Duct Tape Activities

I don’t know what it is about duct tape, but it is almost universally fascinating.  For “just tape” it’s awfully fun, and very useful to lots of people.  In my weekly clinic meeting, my supervisor challenged my fellow graduate clinicians and I to come up with activities to target speech and language goals using just that — duct tape!

I wish I could take credit for all of these ideas, but many of them (the best ones!) were provided by my supervisor or fellow clinicians:

 

  • Use duct tape to make an awesome ramp (or series of ramps) for tiny cars by attaching it to a counter top, chair, or table and stretching it to the floor.  Hold cars at the top and have the child say, “Go!” or some other language target to release the cars.

 

  • Make an indoor hopscotch court.  Tape a picture of a speech or language goal in each square — when you jump to the square, you say the word, phrase, etc.

 

  • Use duct tape to make “roads” on the floor.  Drive mini cars around the roads.  You can also draw pictures on the tape “road” and make it an auditory exercise by instructing the child, “Drive to the X.” or make it a task with multiple critical elements and ordering words by saying, “First, go to the X, then drive really fast to the Y, and end up at the Z.”  You can also make the pictures words that your child has difficulty saying, and have the child name each object as the car drives over them.

 

  • Cut up the duct tape into little “bandaids” and play hospital.  You can make it an expressive task by having the child practice words you’d use at the doctor and rehearsing that “script” or make it a receptive task by instructing the child, “Put it on the bear’s nose.  Put it on his arm.”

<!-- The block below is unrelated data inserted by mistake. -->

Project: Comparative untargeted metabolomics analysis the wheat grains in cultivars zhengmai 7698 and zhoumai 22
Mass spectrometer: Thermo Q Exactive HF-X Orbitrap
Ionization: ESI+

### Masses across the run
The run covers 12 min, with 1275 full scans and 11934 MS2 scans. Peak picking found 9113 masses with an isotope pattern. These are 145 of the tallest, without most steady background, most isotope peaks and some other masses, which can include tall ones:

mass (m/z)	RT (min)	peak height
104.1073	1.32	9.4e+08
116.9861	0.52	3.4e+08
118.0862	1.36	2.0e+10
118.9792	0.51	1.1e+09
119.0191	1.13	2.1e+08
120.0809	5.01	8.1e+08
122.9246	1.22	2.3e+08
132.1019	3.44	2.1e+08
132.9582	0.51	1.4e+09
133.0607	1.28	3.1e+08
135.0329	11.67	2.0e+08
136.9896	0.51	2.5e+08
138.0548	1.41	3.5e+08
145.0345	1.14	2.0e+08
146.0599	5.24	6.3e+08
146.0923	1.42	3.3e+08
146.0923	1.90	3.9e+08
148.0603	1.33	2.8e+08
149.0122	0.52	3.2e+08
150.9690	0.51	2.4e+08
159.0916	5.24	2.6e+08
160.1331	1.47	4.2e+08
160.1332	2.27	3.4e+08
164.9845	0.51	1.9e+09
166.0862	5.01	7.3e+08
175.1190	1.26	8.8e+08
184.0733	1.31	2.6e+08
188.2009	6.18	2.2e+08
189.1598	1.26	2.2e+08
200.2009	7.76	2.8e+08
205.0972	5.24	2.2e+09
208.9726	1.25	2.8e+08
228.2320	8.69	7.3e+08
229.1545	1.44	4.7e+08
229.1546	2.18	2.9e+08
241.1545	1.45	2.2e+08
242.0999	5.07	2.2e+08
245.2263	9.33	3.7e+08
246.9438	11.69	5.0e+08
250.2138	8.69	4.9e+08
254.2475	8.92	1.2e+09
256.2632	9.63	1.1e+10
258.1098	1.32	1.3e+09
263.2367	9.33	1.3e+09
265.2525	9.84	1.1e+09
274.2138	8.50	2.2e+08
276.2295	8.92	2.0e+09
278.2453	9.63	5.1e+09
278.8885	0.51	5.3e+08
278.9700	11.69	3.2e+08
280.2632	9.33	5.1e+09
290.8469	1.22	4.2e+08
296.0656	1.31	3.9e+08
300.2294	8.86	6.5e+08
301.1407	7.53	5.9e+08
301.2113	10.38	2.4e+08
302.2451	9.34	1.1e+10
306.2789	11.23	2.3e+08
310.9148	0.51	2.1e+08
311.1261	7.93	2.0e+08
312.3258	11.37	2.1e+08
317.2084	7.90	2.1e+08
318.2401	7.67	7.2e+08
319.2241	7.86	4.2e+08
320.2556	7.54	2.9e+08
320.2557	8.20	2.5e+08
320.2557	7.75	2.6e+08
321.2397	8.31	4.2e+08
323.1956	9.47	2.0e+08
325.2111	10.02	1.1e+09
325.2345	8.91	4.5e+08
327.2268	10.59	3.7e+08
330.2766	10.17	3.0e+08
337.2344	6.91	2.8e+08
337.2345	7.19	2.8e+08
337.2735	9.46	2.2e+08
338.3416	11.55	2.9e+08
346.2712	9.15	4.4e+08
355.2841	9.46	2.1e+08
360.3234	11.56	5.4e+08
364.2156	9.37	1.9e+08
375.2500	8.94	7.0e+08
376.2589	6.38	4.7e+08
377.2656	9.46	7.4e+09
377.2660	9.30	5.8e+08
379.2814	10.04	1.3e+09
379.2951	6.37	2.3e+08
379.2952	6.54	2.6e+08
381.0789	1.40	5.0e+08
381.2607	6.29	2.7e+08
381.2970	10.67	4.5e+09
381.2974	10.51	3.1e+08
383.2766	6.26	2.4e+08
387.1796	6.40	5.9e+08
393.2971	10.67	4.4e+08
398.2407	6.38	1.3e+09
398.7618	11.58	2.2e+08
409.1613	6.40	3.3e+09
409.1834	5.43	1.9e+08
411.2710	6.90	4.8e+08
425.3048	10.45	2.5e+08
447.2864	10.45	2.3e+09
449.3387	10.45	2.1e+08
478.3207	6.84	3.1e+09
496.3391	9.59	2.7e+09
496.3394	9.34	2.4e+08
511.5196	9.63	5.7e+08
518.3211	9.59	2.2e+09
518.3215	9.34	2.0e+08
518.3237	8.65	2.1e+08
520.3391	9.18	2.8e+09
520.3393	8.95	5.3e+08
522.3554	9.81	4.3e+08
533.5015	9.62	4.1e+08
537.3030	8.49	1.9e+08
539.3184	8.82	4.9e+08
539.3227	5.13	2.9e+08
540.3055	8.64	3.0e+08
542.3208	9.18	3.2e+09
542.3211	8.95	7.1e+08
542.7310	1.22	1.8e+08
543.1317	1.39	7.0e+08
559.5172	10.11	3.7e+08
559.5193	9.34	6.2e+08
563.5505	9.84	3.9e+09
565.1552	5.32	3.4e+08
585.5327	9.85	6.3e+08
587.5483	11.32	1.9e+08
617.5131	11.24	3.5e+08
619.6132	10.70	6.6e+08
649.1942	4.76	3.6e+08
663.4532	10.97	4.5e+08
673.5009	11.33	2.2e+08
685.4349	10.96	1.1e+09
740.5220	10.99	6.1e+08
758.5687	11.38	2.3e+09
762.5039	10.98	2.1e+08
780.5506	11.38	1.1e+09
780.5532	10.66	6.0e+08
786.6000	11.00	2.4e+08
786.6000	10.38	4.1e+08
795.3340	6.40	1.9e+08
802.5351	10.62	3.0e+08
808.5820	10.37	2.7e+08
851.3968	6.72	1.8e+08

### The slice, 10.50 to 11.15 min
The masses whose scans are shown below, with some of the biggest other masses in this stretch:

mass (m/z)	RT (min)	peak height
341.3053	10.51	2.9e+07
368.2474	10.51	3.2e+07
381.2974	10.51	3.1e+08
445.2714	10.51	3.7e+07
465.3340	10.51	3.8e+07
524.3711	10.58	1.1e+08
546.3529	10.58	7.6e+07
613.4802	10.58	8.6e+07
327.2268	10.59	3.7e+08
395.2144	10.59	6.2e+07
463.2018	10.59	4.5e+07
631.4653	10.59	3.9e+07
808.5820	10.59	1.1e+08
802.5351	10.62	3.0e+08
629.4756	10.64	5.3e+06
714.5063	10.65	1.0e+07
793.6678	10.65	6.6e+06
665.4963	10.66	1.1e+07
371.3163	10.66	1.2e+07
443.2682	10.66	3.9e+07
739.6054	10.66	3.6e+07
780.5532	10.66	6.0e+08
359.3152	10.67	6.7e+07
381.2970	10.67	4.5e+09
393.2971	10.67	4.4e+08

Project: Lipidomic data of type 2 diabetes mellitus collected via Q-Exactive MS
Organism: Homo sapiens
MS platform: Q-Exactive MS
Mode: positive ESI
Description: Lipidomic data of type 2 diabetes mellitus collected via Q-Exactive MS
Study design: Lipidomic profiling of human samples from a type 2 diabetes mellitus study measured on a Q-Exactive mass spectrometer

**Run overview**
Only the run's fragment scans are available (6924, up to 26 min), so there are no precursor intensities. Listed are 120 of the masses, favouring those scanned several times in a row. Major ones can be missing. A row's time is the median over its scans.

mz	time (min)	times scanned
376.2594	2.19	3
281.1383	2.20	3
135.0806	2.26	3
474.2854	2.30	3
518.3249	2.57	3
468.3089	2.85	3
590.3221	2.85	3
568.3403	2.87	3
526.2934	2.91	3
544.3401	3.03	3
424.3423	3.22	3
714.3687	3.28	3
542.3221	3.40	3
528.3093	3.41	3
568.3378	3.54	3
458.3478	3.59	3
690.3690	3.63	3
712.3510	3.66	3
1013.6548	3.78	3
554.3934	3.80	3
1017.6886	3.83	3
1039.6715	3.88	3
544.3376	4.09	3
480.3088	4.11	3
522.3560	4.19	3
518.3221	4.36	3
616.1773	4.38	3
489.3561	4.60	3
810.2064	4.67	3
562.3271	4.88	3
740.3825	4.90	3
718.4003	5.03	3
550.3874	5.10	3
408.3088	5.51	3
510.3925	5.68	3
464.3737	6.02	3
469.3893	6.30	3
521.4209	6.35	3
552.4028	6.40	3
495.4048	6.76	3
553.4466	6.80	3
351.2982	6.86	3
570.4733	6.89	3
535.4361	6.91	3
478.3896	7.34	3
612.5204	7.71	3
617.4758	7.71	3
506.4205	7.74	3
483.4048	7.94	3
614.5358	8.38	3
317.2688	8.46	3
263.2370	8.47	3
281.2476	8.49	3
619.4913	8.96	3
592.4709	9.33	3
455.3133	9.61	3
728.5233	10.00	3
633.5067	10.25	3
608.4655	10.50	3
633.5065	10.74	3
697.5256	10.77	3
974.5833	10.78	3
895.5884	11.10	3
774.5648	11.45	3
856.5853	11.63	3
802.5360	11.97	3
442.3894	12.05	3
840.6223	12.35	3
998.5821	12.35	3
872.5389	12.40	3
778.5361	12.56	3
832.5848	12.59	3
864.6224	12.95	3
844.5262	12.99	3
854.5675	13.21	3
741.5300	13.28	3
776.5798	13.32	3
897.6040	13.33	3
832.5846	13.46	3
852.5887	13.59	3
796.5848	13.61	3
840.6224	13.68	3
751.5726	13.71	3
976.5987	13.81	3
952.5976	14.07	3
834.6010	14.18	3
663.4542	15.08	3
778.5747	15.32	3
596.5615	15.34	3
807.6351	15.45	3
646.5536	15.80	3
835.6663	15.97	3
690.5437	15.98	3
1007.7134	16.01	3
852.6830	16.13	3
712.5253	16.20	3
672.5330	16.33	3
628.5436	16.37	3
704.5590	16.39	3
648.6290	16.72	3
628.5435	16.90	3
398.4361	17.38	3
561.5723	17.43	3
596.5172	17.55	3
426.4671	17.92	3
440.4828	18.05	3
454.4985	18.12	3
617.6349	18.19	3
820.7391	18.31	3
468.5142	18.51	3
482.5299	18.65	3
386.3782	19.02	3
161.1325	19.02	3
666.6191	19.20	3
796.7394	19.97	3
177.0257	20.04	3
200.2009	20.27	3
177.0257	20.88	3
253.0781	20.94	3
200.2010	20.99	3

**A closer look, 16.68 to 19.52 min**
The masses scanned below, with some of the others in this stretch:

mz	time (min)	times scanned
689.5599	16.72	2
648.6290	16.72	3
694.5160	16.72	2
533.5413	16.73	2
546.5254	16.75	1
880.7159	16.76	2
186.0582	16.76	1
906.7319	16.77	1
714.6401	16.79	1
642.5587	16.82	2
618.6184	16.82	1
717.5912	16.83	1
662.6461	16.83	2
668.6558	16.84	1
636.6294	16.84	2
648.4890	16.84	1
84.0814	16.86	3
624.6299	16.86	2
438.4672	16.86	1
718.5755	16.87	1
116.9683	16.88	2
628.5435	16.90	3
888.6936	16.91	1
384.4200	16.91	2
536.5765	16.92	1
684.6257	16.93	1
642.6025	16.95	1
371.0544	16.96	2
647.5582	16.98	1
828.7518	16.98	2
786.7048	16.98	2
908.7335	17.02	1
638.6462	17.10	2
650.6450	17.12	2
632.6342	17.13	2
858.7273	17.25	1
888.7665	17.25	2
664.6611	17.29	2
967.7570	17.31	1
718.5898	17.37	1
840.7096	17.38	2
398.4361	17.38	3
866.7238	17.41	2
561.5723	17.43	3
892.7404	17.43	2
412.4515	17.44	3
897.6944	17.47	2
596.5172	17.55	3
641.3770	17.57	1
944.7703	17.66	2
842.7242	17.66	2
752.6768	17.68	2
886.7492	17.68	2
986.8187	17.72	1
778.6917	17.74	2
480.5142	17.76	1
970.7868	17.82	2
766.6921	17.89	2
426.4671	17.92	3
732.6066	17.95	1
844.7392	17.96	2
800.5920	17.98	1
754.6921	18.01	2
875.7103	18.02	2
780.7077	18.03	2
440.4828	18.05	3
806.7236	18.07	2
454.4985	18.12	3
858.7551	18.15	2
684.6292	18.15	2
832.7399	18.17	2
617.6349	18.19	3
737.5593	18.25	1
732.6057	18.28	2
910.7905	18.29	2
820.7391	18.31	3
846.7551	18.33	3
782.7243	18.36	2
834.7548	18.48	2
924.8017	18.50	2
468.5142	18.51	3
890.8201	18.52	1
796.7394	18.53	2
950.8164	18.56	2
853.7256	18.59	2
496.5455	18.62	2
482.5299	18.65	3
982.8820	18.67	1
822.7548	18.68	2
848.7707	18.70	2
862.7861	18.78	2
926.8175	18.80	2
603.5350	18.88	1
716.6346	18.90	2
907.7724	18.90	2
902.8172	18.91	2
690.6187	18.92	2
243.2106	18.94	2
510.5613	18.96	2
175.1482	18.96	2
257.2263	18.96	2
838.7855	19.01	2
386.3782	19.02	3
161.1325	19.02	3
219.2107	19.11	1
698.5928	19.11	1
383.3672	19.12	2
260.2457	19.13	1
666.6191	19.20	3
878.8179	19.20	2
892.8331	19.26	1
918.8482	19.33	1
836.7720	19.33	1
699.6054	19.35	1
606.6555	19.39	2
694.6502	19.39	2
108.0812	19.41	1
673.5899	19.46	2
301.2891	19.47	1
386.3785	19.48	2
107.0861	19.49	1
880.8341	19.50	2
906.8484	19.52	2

The best part of using duct tape, or other simple household materials, to make toys is that it’s inexpensive and allows for greater flexibility.  You may only be able to play with a game one or two ways, but with duct tape and other craft supplies, the possibilities are much greater.  Another great point that my supervisor brought up is that in many early intervention programs provided through state agencies, therapists travel to the children’s homes.  Some of these children may be from homes where putting food on the table is a higher priority, and there just isn’t money for toys.  A roll of duct tape can go a long way into making a meaningful therapy session when resources are scarce.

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